Apple headset to offer iris scan for quick logins - report
Apple's upcoming mixed reality headset is supposed to enable quick logins via iris scan.
Anyone who has ever donned an XR headset knows the fear of the login screen. Hardly anything is more annoying than typing in long passwords via finger or controller keyboard with the headset on. Apple's headset is supposed to offer a more elegant solution.
Apple headset offers iris scanning
The website The Information, citing anonymous sources involved in the project, reports that the Apple headset offers an iris scan. This iris scan is supposed to enable users to log into accounts faster and make payments, for example - similar to Face ID or Touch ID.
The iris scan is also supposed to recognize the wearer when putting on the headset and automatically load the right profile. This should be especially handy in a professional context, where the device is likely to be used by several people regularly.
Sensomotoric Instruments supplies the eye-tracking technology
According to The Information's sources, iris scanning is enabled by eye-tracking technology from German company Sensomotoric Instruments (SMI).
SMI was an early mover on the future potential of eye-tracking for VR and AR, demonstrating application scenarios with Valve and HTC, among others. Apple apparently took notice - and bought SMI in the summer of 2017.
At that time, the company demonstrated systems with up to 250 Hz and referred to the advantages of eye tracking as follows:
- Foveated rendering: Better graphics with less performance overhead.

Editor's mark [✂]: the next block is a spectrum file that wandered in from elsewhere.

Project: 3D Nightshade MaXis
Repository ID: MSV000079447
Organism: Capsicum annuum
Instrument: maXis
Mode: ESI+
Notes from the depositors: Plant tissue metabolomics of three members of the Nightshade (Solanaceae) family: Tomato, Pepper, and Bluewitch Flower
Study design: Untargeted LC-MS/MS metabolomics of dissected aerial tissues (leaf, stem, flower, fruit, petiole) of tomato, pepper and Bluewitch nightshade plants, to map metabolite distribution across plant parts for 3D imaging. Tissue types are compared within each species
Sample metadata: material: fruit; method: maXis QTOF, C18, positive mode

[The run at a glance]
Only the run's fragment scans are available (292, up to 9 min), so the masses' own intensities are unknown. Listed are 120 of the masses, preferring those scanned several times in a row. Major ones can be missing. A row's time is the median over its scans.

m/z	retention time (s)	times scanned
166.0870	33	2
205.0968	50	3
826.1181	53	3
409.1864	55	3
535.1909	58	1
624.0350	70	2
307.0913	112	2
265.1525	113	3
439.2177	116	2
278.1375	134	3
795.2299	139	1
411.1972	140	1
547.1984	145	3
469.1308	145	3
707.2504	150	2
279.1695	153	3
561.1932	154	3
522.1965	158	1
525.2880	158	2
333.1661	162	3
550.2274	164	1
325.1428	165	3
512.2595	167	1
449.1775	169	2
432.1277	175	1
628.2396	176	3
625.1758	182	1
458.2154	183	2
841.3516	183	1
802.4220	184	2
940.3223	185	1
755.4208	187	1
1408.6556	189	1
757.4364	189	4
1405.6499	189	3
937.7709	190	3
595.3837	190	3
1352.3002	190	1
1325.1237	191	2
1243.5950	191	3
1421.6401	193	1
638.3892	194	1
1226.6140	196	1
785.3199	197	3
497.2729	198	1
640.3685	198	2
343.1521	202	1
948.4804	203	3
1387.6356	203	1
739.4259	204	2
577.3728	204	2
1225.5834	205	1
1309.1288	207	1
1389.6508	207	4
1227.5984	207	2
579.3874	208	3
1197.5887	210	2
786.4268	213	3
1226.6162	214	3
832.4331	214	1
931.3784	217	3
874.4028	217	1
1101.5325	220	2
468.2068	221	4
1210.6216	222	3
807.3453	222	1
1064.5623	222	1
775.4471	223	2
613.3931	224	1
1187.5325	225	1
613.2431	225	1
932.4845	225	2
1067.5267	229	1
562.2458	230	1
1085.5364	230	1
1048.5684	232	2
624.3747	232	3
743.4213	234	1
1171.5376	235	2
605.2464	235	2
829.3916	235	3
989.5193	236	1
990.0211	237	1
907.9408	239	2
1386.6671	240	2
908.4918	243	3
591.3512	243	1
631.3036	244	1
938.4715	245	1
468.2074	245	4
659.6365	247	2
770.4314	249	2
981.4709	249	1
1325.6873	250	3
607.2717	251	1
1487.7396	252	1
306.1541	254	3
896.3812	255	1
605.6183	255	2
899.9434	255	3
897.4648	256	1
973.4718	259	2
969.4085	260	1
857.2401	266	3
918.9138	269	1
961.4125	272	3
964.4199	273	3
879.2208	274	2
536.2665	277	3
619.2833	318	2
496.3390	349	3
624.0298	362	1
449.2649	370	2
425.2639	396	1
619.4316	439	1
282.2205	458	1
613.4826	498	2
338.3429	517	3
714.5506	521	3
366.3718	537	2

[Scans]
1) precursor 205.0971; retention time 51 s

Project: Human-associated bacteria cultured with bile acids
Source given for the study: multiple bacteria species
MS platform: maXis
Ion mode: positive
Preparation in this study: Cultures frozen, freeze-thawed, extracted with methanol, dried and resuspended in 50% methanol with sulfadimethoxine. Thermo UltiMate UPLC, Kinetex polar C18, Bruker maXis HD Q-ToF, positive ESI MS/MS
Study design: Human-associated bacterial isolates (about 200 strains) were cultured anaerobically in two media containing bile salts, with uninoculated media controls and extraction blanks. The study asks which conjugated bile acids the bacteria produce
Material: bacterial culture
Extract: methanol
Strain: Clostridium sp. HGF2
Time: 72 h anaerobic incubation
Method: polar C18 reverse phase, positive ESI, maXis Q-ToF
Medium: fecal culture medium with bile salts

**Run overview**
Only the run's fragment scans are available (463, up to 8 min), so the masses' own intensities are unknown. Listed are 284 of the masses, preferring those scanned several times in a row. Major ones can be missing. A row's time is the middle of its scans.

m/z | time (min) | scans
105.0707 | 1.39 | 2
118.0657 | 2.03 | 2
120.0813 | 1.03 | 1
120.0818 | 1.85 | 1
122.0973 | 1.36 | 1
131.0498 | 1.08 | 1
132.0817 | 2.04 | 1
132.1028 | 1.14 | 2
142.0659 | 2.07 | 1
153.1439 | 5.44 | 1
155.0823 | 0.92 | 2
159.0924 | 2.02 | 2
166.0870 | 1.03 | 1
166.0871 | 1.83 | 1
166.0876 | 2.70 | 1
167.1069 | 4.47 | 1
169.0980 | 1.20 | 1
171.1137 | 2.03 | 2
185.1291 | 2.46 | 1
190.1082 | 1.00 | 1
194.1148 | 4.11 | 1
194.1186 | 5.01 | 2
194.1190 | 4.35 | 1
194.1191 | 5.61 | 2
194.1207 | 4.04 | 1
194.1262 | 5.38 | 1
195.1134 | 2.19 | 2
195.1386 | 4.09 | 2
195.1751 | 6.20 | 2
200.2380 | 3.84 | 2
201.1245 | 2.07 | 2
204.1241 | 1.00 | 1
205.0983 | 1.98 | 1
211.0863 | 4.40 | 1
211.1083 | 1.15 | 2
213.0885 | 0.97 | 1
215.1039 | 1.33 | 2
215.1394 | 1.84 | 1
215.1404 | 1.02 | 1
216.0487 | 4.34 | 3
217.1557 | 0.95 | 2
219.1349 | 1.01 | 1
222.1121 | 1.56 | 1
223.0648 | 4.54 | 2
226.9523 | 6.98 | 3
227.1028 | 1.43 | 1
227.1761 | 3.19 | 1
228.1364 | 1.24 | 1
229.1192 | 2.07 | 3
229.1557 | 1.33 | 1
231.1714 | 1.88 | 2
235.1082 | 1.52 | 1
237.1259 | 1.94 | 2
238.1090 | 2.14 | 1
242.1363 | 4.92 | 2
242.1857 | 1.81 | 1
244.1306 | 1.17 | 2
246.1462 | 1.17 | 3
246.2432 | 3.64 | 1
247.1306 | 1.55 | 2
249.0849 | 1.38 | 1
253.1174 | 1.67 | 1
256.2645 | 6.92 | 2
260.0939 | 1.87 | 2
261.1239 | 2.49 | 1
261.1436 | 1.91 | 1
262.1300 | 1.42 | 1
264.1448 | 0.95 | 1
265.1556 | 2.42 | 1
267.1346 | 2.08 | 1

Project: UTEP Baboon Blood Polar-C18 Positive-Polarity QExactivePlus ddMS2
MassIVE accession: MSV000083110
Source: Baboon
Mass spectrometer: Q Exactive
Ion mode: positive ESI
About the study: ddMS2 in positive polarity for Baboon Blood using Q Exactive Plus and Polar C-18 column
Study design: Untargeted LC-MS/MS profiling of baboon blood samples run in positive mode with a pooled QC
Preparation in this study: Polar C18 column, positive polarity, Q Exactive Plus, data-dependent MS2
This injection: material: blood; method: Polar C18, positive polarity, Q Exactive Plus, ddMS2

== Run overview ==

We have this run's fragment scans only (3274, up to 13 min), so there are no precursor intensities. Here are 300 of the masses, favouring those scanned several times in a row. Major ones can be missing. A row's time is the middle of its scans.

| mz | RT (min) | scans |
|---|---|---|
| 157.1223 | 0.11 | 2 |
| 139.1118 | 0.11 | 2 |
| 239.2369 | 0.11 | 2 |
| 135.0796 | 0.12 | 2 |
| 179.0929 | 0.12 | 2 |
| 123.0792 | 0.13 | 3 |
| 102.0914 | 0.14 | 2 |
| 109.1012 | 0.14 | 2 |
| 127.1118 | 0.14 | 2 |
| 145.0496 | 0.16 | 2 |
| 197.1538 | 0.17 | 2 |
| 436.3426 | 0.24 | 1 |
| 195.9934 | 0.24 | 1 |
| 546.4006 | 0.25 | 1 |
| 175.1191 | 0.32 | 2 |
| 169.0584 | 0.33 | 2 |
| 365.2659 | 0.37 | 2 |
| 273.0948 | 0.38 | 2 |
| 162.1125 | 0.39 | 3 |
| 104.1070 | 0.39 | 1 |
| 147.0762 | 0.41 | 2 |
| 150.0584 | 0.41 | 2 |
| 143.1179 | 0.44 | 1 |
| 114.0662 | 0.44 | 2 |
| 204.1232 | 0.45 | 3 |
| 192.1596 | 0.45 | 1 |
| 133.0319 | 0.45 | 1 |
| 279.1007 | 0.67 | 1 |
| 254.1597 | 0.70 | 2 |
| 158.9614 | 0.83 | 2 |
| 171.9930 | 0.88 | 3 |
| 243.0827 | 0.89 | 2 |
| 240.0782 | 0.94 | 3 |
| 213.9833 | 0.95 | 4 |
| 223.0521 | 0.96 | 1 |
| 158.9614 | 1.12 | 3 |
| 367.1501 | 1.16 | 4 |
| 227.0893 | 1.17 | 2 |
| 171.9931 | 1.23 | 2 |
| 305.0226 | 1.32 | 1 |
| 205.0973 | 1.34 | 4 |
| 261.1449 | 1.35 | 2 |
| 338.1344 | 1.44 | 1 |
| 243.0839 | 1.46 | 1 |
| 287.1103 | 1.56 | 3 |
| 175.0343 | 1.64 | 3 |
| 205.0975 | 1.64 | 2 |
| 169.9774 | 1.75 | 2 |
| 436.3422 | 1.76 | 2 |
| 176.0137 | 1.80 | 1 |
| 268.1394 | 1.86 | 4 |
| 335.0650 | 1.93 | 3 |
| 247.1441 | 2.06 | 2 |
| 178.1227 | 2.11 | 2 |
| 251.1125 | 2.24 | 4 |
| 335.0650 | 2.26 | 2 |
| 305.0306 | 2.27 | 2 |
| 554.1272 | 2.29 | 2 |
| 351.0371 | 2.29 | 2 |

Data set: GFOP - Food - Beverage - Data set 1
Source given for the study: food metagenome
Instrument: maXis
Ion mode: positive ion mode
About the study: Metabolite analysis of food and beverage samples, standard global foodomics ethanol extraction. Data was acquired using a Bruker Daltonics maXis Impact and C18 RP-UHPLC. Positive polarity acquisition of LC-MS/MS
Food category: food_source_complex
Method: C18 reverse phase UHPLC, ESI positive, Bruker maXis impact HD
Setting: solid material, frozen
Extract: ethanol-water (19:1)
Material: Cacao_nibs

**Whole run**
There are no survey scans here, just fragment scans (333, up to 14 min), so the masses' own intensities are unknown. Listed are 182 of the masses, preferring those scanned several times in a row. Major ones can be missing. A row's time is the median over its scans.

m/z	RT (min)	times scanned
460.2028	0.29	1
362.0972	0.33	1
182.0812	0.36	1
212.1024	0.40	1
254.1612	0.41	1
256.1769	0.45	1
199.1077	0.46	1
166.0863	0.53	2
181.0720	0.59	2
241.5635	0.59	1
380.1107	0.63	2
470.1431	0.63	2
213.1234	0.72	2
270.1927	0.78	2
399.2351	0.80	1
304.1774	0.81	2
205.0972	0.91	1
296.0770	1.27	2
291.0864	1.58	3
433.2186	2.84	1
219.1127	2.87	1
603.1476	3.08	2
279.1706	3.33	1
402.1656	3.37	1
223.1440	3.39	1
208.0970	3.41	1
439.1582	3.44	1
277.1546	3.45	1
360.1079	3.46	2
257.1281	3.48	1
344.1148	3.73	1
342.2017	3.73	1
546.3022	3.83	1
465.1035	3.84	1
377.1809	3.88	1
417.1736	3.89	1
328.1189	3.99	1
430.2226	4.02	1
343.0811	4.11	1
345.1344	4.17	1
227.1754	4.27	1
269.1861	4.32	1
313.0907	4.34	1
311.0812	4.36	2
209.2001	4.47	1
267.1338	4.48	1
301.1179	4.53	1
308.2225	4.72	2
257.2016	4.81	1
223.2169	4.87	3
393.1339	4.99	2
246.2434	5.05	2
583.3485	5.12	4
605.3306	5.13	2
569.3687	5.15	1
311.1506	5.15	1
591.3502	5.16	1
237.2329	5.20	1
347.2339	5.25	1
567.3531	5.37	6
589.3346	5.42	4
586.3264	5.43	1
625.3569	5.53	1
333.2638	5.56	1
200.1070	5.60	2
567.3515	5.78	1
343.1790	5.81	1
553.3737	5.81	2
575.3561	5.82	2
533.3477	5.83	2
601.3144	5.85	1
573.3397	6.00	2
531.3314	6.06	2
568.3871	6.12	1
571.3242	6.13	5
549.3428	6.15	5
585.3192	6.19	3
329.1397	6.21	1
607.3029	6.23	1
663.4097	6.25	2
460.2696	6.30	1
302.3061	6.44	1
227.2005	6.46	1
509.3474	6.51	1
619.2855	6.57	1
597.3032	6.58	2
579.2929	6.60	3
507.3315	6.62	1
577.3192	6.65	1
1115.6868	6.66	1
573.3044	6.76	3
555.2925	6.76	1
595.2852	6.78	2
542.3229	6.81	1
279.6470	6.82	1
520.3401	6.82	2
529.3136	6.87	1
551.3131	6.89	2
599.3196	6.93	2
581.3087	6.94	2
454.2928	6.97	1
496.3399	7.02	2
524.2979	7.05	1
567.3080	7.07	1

- Gaze control: The interface can be operated with glances alone.
- Personalized calibration of the display, adapted to the respective headset wearer.
- Social VR: Better sense of presence, especially when virtual avatars communicate with each other.
- New analytics that can be used by game developers, businesses, and researchers.
In addition to SMI, there is a second German company involved in Apple's upcoming AR headset: Back in May 2015, Apple acquired the Munich-based startup Metaio, which was considered a leader in AR software development at the time.
Metaio's technology is used, among other things, in ARKit, which is also expected to play a decisive role in the Apple headset. Metaio founders Thomas Alt and Peter Meier subsequently worked for Apple for several years.
Will Apple's headset beat Quest Pro?
Apple's headset is said to offer a total of 14 cameras, compared to the ten of the Quest Pro. They are supposed to be integrated into the casing in such a way that they are hardly noticeable from the outside. A downward-facing camera is supposed to capture the legs of the headset wearer for leg tracking for virtual avatars. The Quest Pro does not offer this feature.
The headset itself is said to resemble ski goggles strongly, is mainly made of fabric, aluminum and glass, and is lighter and thinner than the Quest Pro. Prescription lenses are supposed to be magnetically placed over the built-in lenses.
The Information also reports that some leaked features might not make it into the final device. The site does not specify which features might be missing.
The Information has leaked a lot of information about the respective development status of Apple's headset in the past few years. We might find out which of them are true in early 2023, when Apple is supposed to unveil the device officially after years of "secrecy".